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Protein Sci. Dec 1996; 5(12): 2600–2616.
PMCID: PMC2143328

Conformational analysis and clustering of short and medium size loops connecting regular secondary structures: a database for modeling and prediction.

Abstract

Loops are regions of nonrepetitive conformation connecting regular secondary structures. We identified 2,024 loops of one to eight residues in length, with acceptable main-chain bond lengths and peptide bond angles, from a database of 223 protein and protein-domain structures. Each loop is characterized by its sequence, main-chain conformation, and relative disposition of its bounding secondary structures as described by the separation between the tips of their axes and the angle between them. Loops, grouped according to their length and type of their bounding secondary structures, were superposed and clustered into 161 conformational classes, corresponding to 63% of all loops. Of these, 109 (51% of the loops) were populated by at least four nonhomologous loops or four loops sharing a low sequence identity. Another 52 classes, including 12% of the loops, were populated by at least three loops of low sequence similarity from three or fewer nonhomologous groups. Loop class suprafamilies resulting from variations in the termini of secondary structures are discussed in this article. Most previously described loop conformations were found among the classes. New classes included a 2:4 type IV hairpin, a helix-capping loop, and a loop that mediates dinucleotide-binding. The relative disposition of bounding secondary structures varies among loop classes, with some classes such as beta-hairpins being very restrictive. For each class, sequence preferences as key residues were identified; those most frequently at these conserved positions than in proteins were Gly, Asp, Pro, Phe, and Cys. Most of these residues are involved in stabilizing loop conformation, often through a positive phi conformation or secondary structure capping. Identification of helix-capping residues and beta-breakers among the highly conserved positions supported our decision to group loops according to their bounding secondary structures. Several of the identified loop classes were associated with specific functions, and all of the member loops had the same function; key residues were conserved for this purpose, as is the case for the parvalbumin-like calcium-binding loops. A significant number, but not all, of the member loops of other loop classes had the same function, as is the case for the helix-turn-helix DNA-binding loops. This article provides a systematic and coherent conformational classification of loops, covering a broad range of lengths and all four combinations of bounding secondary structure types, and supplies a useful basis for modelling of loop conformations where the bounding secondary structures are known or reliably predicted.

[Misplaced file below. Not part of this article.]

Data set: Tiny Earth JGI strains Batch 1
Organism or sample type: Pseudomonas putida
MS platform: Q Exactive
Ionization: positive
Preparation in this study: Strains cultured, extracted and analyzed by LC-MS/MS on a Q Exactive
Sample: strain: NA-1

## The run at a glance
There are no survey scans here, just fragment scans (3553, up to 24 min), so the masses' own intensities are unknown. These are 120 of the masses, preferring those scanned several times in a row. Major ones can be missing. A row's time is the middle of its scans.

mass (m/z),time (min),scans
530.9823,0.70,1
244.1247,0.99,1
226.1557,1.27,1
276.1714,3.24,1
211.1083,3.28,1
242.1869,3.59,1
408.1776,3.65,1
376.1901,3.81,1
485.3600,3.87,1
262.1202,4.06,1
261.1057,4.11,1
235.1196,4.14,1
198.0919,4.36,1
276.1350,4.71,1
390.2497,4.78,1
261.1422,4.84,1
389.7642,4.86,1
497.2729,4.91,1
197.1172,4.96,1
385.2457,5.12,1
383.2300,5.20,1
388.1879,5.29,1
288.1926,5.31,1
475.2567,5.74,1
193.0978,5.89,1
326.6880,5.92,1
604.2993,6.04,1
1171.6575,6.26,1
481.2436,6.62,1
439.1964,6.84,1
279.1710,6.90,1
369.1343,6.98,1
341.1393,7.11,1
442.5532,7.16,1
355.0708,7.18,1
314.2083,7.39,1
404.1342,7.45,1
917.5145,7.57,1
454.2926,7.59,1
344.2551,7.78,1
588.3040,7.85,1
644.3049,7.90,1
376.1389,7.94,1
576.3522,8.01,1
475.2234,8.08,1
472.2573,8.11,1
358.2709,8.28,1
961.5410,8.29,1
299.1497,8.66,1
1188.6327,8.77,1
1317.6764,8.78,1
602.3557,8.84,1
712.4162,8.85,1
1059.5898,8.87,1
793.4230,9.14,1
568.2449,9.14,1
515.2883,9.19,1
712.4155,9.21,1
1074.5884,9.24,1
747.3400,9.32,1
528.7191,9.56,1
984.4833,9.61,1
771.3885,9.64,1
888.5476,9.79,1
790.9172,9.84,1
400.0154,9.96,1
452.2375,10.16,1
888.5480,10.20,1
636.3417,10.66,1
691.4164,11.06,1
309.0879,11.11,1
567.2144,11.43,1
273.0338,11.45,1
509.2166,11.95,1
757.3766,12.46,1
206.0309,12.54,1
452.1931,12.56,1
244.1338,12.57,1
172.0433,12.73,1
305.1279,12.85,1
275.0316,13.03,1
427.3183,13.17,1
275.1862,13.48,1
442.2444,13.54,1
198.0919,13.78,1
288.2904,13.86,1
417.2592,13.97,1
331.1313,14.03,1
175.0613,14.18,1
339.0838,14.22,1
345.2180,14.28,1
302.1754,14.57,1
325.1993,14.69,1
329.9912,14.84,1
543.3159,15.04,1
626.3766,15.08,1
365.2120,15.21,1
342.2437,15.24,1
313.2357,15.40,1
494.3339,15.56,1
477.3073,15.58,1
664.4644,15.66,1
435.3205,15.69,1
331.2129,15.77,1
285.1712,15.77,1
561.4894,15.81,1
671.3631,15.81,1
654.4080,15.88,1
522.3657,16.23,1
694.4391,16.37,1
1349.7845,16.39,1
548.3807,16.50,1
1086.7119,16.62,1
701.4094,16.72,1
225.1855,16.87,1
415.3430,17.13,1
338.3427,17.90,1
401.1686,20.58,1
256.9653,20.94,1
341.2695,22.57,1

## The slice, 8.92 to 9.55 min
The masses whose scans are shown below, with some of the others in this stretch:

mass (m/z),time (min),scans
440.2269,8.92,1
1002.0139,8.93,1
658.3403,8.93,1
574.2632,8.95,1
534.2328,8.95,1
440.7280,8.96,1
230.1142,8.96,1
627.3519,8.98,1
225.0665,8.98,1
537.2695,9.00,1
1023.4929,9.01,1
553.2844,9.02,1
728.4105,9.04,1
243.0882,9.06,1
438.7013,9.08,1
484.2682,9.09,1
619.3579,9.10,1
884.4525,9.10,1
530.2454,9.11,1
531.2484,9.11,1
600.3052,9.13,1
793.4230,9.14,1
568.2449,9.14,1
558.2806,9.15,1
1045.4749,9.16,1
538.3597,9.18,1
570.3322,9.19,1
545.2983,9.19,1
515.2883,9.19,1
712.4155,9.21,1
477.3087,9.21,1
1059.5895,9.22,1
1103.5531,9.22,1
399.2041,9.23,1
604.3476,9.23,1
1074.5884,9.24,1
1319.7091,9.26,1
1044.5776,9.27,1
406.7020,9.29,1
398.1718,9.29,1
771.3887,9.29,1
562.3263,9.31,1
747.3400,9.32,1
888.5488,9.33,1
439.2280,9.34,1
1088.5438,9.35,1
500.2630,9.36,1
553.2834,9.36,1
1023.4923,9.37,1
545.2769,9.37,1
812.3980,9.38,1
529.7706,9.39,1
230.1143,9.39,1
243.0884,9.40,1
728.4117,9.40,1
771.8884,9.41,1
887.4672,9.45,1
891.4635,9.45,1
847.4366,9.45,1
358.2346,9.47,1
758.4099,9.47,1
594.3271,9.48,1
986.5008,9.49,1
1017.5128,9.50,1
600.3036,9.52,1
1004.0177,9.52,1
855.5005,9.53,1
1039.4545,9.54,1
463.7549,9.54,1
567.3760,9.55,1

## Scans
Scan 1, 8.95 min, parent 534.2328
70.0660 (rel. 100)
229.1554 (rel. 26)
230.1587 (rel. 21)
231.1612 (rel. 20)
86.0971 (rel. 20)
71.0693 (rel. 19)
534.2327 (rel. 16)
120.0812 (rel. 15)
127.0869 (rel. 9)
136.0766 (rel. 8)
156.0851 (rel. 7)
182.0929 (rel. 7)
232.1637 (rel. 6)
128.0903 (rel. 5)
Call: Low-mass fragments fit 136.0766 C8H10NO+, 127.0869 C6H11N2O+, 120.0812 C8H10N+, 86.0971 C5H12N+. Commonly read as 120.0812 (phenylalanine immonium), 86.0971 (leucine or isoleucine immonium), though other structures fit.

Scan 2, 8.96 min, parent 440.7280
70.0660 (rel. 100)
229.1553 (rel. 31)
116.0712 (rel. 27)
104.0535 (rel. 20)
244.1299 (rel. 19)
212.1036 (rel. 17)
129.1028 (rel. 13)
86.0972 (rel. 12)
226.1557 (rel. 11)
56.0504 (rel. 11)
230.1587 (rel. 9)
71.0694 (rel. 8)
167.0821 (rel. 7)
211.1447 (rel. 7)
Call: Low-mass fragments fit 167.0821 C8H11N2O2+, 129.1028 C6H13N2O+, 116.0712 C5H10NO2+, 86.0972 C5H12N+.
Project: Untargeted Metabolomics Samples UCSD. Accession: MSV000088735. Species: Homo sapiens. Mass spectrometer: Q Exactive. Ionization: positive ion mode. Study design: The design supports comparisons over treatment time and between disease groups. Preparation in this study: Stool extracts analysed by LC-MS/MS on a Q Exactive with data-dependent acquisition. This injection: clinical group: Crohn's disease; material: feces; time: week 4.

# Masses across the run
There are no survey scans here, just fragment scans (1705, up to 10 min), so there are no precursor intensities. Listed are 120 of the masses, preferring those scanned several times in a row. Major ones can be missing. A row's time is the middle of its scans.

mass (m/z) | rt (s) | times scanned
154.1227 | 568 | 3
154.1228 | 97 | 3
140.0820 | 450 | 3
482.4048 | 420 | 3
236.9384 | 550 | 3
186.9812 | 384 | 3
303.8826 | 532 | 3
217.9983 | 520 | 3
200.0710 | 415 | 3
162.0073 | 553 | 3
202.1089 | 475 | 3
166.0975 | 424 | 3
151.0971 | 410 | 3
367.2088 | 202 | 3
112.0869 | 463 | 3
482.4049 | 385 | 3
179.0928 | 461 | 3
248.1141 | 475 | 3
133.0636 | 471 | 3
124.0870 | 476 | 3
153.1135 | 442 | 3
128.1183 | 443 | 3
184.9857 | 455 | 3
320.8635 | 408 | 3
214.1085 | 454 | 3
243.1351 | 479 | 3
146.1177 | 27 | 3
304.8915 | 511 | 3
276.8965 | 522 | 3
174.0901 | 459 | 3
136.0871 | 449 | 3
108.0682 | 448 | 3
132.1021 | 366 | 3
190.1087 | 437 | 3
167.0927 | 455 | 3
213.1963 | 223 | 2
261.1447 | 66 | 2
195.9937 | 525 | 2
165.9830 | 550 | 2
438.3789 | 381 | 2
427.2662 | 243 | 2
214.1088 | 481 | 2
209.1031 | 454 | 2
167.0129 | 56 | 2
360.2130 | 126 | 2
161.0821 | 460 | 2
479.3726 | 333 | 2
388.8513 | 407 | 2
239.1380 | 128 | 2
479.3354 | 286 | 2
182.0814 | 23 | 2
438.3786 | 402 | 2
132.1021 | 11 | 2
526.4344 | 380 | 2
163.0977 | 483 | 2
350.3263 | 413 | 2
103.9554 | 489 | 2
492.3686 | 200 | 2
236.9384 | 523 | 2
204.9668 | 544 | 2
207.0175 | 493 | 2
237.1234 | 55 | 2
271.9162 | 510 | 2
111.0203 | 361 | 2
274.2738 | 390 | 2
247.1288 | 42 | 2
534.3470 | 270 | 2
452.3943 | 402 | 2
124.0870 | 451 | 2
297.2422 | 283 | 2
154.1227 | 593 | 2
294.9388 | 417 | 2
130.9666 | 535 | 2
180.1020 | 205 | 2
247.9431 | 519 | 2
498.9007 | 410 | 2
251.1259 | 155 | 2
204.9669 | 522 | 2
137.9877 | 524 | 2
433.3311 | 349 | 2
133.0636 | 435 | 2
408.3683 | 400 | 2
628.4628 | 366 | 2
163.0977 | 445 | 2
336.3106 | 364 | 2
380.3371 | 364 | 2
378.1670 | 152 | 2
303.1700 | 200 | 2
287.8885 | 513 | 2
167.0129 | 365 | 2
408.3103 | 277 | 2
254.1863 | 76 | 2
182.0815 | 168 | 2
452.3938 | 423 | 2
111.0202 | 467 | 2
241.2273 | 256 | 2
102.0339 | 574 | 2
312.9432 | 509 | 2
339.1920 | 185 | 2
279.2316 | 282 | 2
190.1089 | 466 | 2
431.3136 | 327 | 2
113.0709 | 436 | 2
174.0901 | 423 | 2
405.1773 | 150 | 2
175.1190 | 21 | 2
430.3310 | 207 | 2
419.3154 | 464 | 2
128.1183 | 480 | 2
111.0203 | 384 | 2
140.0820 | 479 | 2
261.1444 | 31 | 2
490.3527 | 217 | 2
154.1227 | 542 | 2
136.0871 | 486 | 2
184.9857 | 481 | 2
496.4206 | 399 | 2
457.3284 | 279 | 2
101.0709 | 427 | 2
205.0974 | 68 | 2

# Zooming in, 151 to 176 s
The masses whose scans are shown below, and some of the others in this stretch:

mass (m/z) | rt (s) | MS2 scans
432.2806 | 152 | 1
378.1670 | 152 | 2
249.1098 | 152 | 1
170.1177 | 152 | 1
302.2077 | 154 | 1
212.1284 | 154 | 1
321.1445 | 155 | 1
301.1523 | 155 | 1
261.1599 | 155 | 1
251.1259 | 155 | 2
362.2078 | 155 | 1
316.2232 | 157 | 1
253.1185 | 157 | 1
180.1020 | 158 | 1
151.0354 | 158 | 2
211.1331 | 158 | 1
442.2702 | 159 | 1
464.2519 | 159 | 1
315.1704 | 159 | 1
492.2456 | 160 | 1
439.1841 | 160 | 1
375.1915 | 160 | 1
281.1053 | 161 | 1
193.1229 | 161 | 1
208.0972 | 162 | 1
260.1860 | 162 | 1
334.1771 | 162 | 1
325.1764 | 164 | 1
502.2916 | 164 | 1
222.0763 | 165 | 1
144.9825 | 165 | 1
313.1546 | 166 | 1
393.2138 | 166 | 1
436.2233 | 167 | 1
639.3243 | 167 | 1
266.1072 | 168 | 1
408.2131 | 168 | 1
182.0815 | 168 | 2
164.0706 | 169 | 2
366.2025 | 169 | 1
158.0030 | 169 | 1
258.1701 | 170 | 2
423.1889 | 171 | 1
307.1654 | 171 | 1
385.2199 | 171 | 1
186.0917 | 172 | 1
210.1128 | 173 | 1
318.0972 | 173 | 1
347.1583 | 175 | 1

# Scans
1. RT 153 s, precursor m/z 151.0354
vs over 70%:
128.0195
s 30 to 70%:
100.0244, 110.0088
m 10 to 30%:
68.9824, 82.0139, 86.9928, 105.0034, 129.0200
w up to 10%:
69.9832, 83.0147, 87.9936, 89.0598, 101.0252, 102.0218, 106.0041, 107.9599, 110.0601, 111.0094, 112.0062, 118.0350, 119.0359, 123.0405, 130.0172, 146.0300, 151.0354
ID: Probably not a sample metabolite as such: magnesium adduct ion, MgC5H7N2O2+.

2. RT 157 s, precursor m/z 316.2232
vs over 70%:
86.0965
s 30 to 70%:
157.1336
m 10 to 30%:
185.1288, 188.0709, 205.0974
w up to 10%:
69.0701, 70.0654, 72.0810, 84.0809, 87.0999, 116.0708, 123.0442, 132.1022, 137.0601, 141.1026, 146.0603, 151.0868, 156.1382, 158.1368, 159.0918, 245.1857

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Selected References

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